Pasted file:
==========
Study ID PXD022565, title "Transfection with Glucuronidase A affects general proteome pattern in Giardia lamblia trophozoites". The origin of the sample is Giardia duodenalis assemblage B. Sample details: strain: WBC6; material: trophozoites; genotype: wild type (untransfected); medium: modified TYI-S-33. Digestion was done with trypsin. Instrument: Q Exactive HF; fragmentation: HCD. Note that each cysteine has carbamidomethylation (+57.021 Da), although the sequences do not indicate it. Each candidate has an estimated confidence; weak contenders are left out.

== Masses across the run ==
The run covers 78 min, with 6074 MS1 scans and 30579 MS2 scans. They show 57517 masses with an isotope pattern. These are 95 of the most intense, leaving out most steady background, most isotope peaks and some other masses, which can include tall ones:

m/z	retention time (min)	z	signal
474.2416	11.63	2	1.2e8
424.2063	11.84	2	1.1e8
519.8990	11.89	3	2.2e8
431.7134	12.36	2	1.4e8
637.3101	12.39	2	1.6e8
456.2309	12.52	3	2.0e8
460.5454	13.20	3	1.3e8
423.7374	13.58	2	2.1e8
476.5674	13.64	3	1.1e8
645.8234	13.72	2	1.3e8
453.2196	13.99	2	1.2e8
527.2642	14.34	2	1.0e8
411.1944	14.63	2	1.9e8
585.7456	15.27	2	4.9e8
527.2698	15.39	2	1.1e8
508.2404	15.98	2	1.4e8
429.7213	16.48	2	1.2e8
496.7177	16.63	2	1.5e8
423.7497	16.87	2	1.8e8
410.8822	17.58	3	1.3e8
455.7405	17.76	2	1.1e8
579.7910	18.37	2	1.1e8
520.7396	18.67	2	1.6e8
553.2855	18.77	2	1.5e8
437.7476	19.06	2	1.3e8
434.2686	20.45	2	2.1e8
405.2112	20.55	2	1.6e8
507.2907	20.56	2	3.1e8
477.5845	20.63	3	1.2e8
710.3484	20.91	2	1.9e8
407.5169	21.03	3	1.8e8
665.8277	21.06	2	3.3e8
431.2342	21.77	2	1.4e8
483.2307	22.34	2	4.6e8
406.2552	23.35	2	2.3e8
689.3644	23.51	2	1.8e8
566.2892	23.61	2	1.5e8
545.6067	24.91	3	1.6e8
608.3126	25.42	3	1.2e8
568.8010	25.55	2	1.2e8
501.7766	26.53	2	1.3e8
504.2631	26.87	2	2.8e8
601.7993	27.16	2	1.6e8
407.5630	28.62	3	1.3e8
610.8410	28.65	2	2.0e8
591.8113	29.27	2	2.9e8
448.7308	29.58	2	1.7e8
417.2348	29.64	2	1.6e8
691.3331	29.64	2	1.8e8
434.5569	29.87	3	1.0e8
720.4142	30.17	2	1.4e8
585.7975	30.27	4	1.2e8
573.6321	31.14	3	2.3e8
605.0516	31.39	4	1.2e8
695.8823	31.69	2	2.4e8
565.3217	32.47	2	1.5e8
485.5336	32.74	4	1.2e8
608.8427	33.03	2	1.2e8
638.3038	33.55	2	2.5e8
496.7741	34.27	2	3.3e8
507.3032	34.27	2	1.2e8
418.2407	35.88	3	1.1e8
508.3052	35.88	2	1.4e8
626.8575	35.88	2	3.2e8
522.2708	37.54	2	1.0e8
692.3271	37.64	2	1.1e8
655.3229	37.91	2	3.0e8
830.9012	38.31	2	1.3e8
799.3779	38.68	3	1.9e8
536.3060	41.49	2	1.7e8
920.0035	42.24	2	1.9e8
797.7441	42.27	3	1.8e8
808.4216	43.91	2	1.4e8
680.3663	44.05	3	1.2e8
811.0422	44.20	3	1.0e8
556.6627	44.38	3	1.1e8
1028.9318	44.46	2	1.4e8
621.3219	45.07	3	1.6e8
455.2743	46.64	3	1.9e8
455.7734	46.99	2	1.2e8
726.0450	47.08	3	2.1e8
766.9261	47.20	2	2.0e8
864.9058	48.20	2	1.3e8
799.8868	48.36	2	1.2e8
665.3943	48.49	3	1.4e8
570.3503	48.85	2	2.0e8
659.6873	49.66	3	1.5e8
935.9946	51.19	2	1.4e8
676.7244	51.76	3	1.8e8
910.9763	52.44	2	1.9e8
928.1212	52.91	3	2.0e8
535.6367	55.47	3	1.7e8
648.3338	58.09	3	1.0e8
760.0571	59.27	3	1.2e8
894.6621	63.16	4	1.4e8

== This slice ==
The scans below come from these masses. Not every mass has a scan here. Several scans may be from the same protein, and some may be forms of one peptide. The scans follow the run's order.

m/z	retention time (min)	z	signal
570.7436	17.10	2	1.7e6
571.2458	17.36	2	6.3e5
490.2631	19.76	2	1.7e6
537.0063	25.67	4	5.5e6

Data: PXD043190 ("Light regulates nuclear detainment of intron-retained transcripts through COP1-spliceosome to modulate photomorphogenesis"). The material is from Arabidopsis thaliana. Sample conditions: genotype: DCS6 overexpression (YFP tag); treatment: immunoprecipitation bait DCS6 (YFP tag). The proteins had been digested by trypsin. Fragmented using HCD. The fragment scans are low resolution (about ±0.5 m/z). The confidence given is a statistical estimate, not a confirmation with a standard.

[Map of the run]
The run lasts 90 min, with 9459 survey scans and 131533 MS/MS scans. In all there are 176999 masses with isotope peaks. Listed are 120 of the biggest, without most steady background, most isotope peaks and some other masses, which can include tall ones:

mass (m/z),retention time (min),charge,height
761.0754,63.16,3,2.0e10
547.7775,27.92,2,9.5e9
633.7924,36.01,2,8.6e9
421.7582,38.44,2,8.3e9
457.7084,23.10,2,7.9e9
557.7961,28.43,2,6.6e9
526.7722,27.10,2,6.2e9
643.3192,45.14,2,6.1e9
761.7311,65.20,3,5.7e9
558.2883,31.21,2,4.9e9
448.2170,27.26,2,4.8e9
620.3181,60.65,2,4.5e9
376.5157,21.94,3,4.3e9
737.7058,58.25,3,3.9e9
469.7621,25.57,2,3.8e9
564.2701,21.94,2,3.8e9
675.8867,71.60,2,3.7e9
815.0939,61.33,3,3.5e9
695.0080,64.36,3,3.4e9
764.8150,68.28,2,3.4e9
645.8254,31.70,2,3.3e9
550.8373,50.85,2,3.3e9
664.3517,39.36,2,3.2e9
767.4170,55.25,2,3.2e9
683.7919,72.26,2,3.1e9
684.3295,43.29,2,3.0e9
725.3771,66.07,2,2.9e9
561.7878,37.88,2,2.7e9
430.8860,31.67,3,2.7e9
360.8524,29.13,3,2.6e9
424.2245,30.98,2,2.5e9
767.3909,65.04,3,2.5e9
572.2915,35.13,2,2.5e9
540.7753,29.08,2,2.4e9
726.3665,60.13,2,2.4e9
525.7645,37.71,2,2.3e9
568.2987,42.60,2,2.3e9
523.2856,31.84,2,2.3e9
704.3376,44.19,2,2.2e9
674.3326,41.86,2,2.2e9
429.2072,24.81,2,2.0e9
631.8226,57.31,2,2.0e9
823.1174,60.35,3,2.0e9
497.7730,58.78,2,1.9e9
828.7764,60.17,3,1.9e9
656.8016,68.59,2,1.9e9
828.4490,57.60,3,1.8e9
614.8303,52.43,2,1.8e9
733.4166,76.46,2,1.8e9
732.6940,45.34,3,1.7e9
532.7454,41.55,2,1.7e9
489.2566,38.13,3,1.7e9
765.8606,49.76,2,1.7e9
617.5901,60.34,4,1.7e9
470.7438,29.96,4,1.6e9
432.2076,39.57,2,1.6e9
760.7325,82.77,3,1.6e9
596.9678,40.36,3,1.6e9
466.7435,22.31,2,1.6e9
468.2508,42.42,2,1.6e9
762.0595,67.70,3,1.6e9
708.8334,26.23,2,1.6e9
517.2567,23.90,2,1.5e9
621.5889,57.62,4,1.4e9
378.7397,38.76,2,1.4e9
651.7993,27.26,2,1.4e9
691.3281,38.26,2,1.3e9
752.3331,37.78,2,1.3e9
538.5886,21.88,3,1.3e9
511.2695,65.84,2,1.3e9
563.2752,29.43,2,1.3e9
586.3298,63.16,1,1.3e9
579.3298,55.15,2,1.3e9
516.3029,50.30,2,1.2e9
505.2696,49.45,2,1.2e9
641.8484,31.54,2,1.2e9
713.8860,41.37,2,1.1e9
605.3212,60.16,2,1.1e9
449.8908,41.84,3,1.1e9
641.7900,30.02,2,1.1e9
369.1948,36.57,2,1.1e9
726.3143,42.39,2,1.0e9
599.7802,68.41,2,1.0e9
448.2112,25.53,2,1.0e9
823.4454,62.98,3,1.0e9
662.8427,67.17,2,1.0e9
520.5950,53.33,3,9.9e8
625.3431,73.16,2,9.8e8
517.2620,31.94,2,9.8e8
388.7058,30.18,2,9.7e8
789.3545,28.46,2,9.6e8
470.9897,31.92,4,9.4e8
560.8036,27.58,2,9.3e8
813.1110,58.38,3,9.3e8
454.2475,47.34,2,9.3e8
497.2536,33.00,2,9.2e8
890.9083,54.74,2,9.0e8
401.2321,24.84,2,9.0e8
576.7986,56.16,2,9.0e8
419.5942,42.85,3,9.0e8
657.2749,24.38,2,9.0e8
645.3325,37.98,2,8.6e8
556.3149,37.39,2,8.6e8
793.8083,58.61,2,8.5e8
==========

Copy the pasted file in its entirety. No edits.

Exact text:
Study ID PXD022565, title "Transfection with Glucuronidase A affects general proteome pattern in Giardia lamblia trophozoites". The origin of the sample is Giardia duodenalis assemblage B. Sample details: strain: WBC6; material: trophozoites; genotype: wild type (untransfected); medium: modified TYI-S-33. Digestion was done with trypsin. Instrument: Q Exactive HF; fragmentation: HCD. Note that each cysteine has carbamidomethylation (+57.021 Da), although the sequences do not indicate it. Each candidate has an estimated confidence; weak contenders are left out.

== Masses across the run ==
The run covers 78 min, with 6074 MS1 scans and 30579 MS2 scans. They show 57517 masses with an isotope pattern. These are 95 of the most intense, leaving out most steady background, most isotope peaks and some other masses, which can include tall ones:

m/z	retention time (min)	z	signal
474.2416	11.63	2	1.2e8
424.2063	11.84	2	1.1e8
519.8990	11.89	3	2.2e8
431.7134	12.36	2	1.4e8
637.3101	12.39	2	1.6e8
456.2309	12.52	3	2.0e8
460.5454	13.20	3	1.3e8
423.7374	13.58	2	2.1e8
476.5674	13.64	3	1.1e8
645.8234	13.72	2	1.3e8
453.2196	13.99	2	1.2e8
527.2642	14.34	2	1.0e8
411.1944	14.63	2	1.9e8
585.7456	15.27	2	4.9e8
527.2698	15.39	2	1.1e8
508.2404	15.98	2	1.4e8
429.7213	16.48	2	1.2e8
496.7177	16.63	2	1.5e8
423.7497	16.87	2	1.8e8
410.8822	17.58	3	1.3e8
455.7405	17.76	2	1.1e8
579.7910	18.37	2	1.1e8
520.7396	18.67	2	1.6e8
553.2855	18.77	2	1.5e8
437.7476	19.06	2	1.3e8
434.2686	20.45	2	2.1e8
405.2112	20.55	2	1.6e8
507.2907	20.56	2	3.1e8
477.5845	20.63	3	1.2e8
710.3484	20.91	2	1.9e8
407.5169	21.03	3	1.8e8
665.8277	21.06	2	3.3e8
431.2342	21.77	2	1.4e8
483.2307	22.34	2	4.6e8
406.2552	23.35	2	2.3e8
689.3644	23.51	2	1.8e8
566.2892	23.61	2	1.5e8
545.6067	24.91	3	1.6e8
608.3126	25.42	3	1.2e8
568.8010	25.55	2	1.2e8
501.7766	26.53	2	1.3e8
504.2631	26.87	2	2.8e8
601.7993	27.16	2	1.6e8
407.5630	28.62	3	1.3e8
610.8410	28.65	2	2.0e8
591.8113	29.27	2	2.9e8
448.7308	29.58	2	1.7e8
417.2348	29.64	2	1.6e8
691.3331	29.64	2	1.8e8
434.5569	29.87	3	1.0e8
720.4142	30.17	2	1.4e8
585.7975	30.27	4	1.2e8
573.6321	31.14	3	2.3e8
605.0516	31.39	4	1.2e8
695.8823	31.69	2	2.4e8
565.3217	32.47	2	1.5e8
485.5336	32.74	4	1.2e8
608.8427	33.03	2	1.2e8
638.3038	33.55	2	2.5e8
496.7741	34.27	2	3.3e8
507.3032	34.27	2	1.2e8
418.2407	35.88	3	1.1e8
508.3052	35.88	2	1.4e8
626.8575	35.88	2	3.2e8
522.2708	37.54	2	1.0e8
692.3271	37.64	2	1.1e8
655.3229	37.91	2	3.0e8
830.9012	38.31	2	1.3e8
799.3779	38.68	3	1.9e8
536.3060	41.49	2	1.7e8
920.0035	42.24	2	1.9e8
797.7441	42.27	3	1.8e8
808.4216	43.91	2	1.4e8
680.3663	44.05	3	1.2e8
811.0422	44.20	3	1.0e8
556.6627	44.38	3	1.1e8
1028.9318	44.46	2	1.4e8
621.3219	45.07	3	1.6e8
455.2743	46.64	3	1.9e8
455.7734	46.99	2	1.2e8
726.0450	47.08	3	2.1e8
766.9261	47.20	2	2.0e8
864.9058	48.20	2	1.3e8
799.8868	48.36	2	1.2e8
665.3943	48.49	3	1.4e8
570.3503	48.85	2	2.0e8
659.6873	49.66	3	1.5e8
935.9946	51.19	2	1.4e8
676.7244	51.76	3	1.8e8
910.9763	52.44	2	1.9e8
928.1212	52.91	3	2.0e8
535.6367	55.47	3	1.7e8
648.3338	58.09	3	1.0e8
760.0571	59.27	3	1.2e8
894.6621	63.16	4	1.4e8

== This slice ==
The scans below come from these masses. Not every mass has a scan here. Several scans may be from the same protein, and some may be forms of one peptide. The scans follow the run's order.

m/z	retention time (min)	z	signal
570.7436	17.10	2	1.7e6
571.2458	17.36	2	6.3e5
490.2631	19.76	2	1.7e6
537.0063	25.67	4	5.5e6

Data: PXD043190 ("Light regulates nuclear detainment of intron-retained transcripts through COP1-spliceosome to modulate photomorphogenesis"). The material is from Arabidopsis thaliana. Sample conditions: genotype: DCS6 overexpression (YFP tag); treatment: immunoprecipitation bait DCS6 (YFP tag). The proteins had been digested by trypsin. Fragmented using HCD. The fragment scans are low resolution (about ±0.5 m/z). The confidence given is a statistical estimate, not a confirmation with a standard.

[Map of the run]
The run lasts 90 min, with 9459 survey scans and 131533 MS/MS scans. In all there are 176999 masses with isotope peaks. Listed are 120 of the biggest, without most steady background, most isotope peaks and some other masses, which can include tall ones:

mass (m/z),retention time (min),charge,height
761.0754,63.16,3,2.0e10
547.7775,27.92,2,9.5e9
633.7924,36.01,2,8.6e9
421.7582,38.44,2,8.3e9
457.7084,23.10,2,7.9e9
557.7961,28.43,2,6.6e9
526.7722,27.10,2,6.2e9
643.3192,45.14,2,6.1e9
761.7311,65.20,3,5.7e9
558.2883,31.21,2,4.9e9
448.2170,27.26,2,4.8e9
620.3181,60.65,2,4.5e9
376.5157,21.94,3,4.3e9
737.7058,58.25,3,3.9e9
469.7621,25.57,2,3.8e9
564.2701,21.94,2,3.8e9
675.8867,71.60,2,3.7e9
815.0939,61.33,3,3.5e9
695.0080,64.36,3,3.4e9
764.8150,68.28,2,3.4e9
645.8254,31.70,2,3.3e9
550.8373,50.85,2,3.3e9
664.3517,39.36,2,3.2e9
767.4170,55.25,2,3.2e9
683.7919,72.26,2,3.1e9
684.3295,43.29,2,3.0e9
725.3771,66.07,2,2.9e9
561.7878,37.88,2,2.7e9
430.8860,31.67,3,2.7e9
360.8524,29.13,3,2.6e9
424.2245,30.98,2,2.5e9
767.3909,65.04,3,2.5e9
572.2915,35.13,2,2.5e9
540.7753,29.08,2,2.4e9
726.3665,60.13,2,2.4e9
525.7645,37.71,2,2.3e9
568.2987,42.60,2,2.3e9
523.2856,31.84,2,2.3e9
704.3376,44.19,2,2.2e9
674.3326,41.86,2,2.2e9
429.2072,24.81,2,2.0e9
631.8226,57.31,2,2.0e9
823.1174,60.35,3,2.0e9
497.7730,58.78,2,1.9e9
828.7764,60.17,3,1.9e9
656.8016,68.59,2,1.9e9
828.4490,57.60,3,1.8e9
614.8303,52.43,2,1.8e9
733.4166,76.46,2,1.8e9
732.6940,45.34,3,1.7e9
532.7454,41.55,2,1.7e9
489.2566,38.13,3,1.7e9
765.8606,49.76,2,1.7e9
617.5901,60.34,4,1.7e9
470.7438,29.96,4,1.6e9
432.2076,39.57,2,1.6e9
760.7325,82.77,3,1.6e9
596.9678,40.36,3,1.6e9
466.7435,22.31,2,1.6e9
468.2508,42.42,2,1.6e9
762.0595,67.70,3,1.6e9
708.8334,26.23,2,1.6e9
517.2567,23.90,2,1.5e9
621.5889,57.62,4,1.4e9
378.7397,38.76,2,1.4e9
651.7993,27.26,2,1.4e9
691.3281,38.26,2,1.3e9
752.3331,37.78,2,1.3e9
538.5886,21.88,3,1.3e9
511.2695,65.84,2,1.3e9
563.2752,29.43,2,1.3e9
586.3298,63.16,1,1.3e9
579.3298,55.15,2,1.3e9
516.3029,50.30,2,1.2e9
505.2696,49.45,2,1.2e9
641.8484,31.54,2,1.2e9
713.8860,41.37,2,1.1e9
605.3212,60.16,2,1.1e9
449.8908,41.84,3,1.1e9
641.7900,30.02,2,1.1e9
369.1948,36.57,2,1.1e9
726.3143,42.39,2,1.0e9
599.7802,68.41,2,1.0e9
448.2112,25.53,2,1.0e9
823.4454,62.98,3,1.0e9
662.8427,67.17,2,1.0e9
520.5950,53.33,3,9.9e8
625.3431,73.16,2,9.8e8
517.2620,31.94,2,9.8e8
388.7058,30.18,2,9.7e8
789.3545,28.46,2,9.6e8
470.9897,31.92,4,9.4e8
560.8036,27.58,2,9.3e8
813.1110,58.38,3,9.3e8
454.2475,47.34,2,9.3e8
497.2536,33.00,2,9.2e8
890.9083,54.74,2,9.0e8
401.2321,24.84,2,9.0e8
576.7986,56.16,2,9.0e8
419.5942,42.85,3,9.0e8
657.2749,24.38,2,9.0e8
645.3325,37.98,2,8.6e8
556.3149,37.39,2,8.6e8
793.8083,58.61,2,8.5e8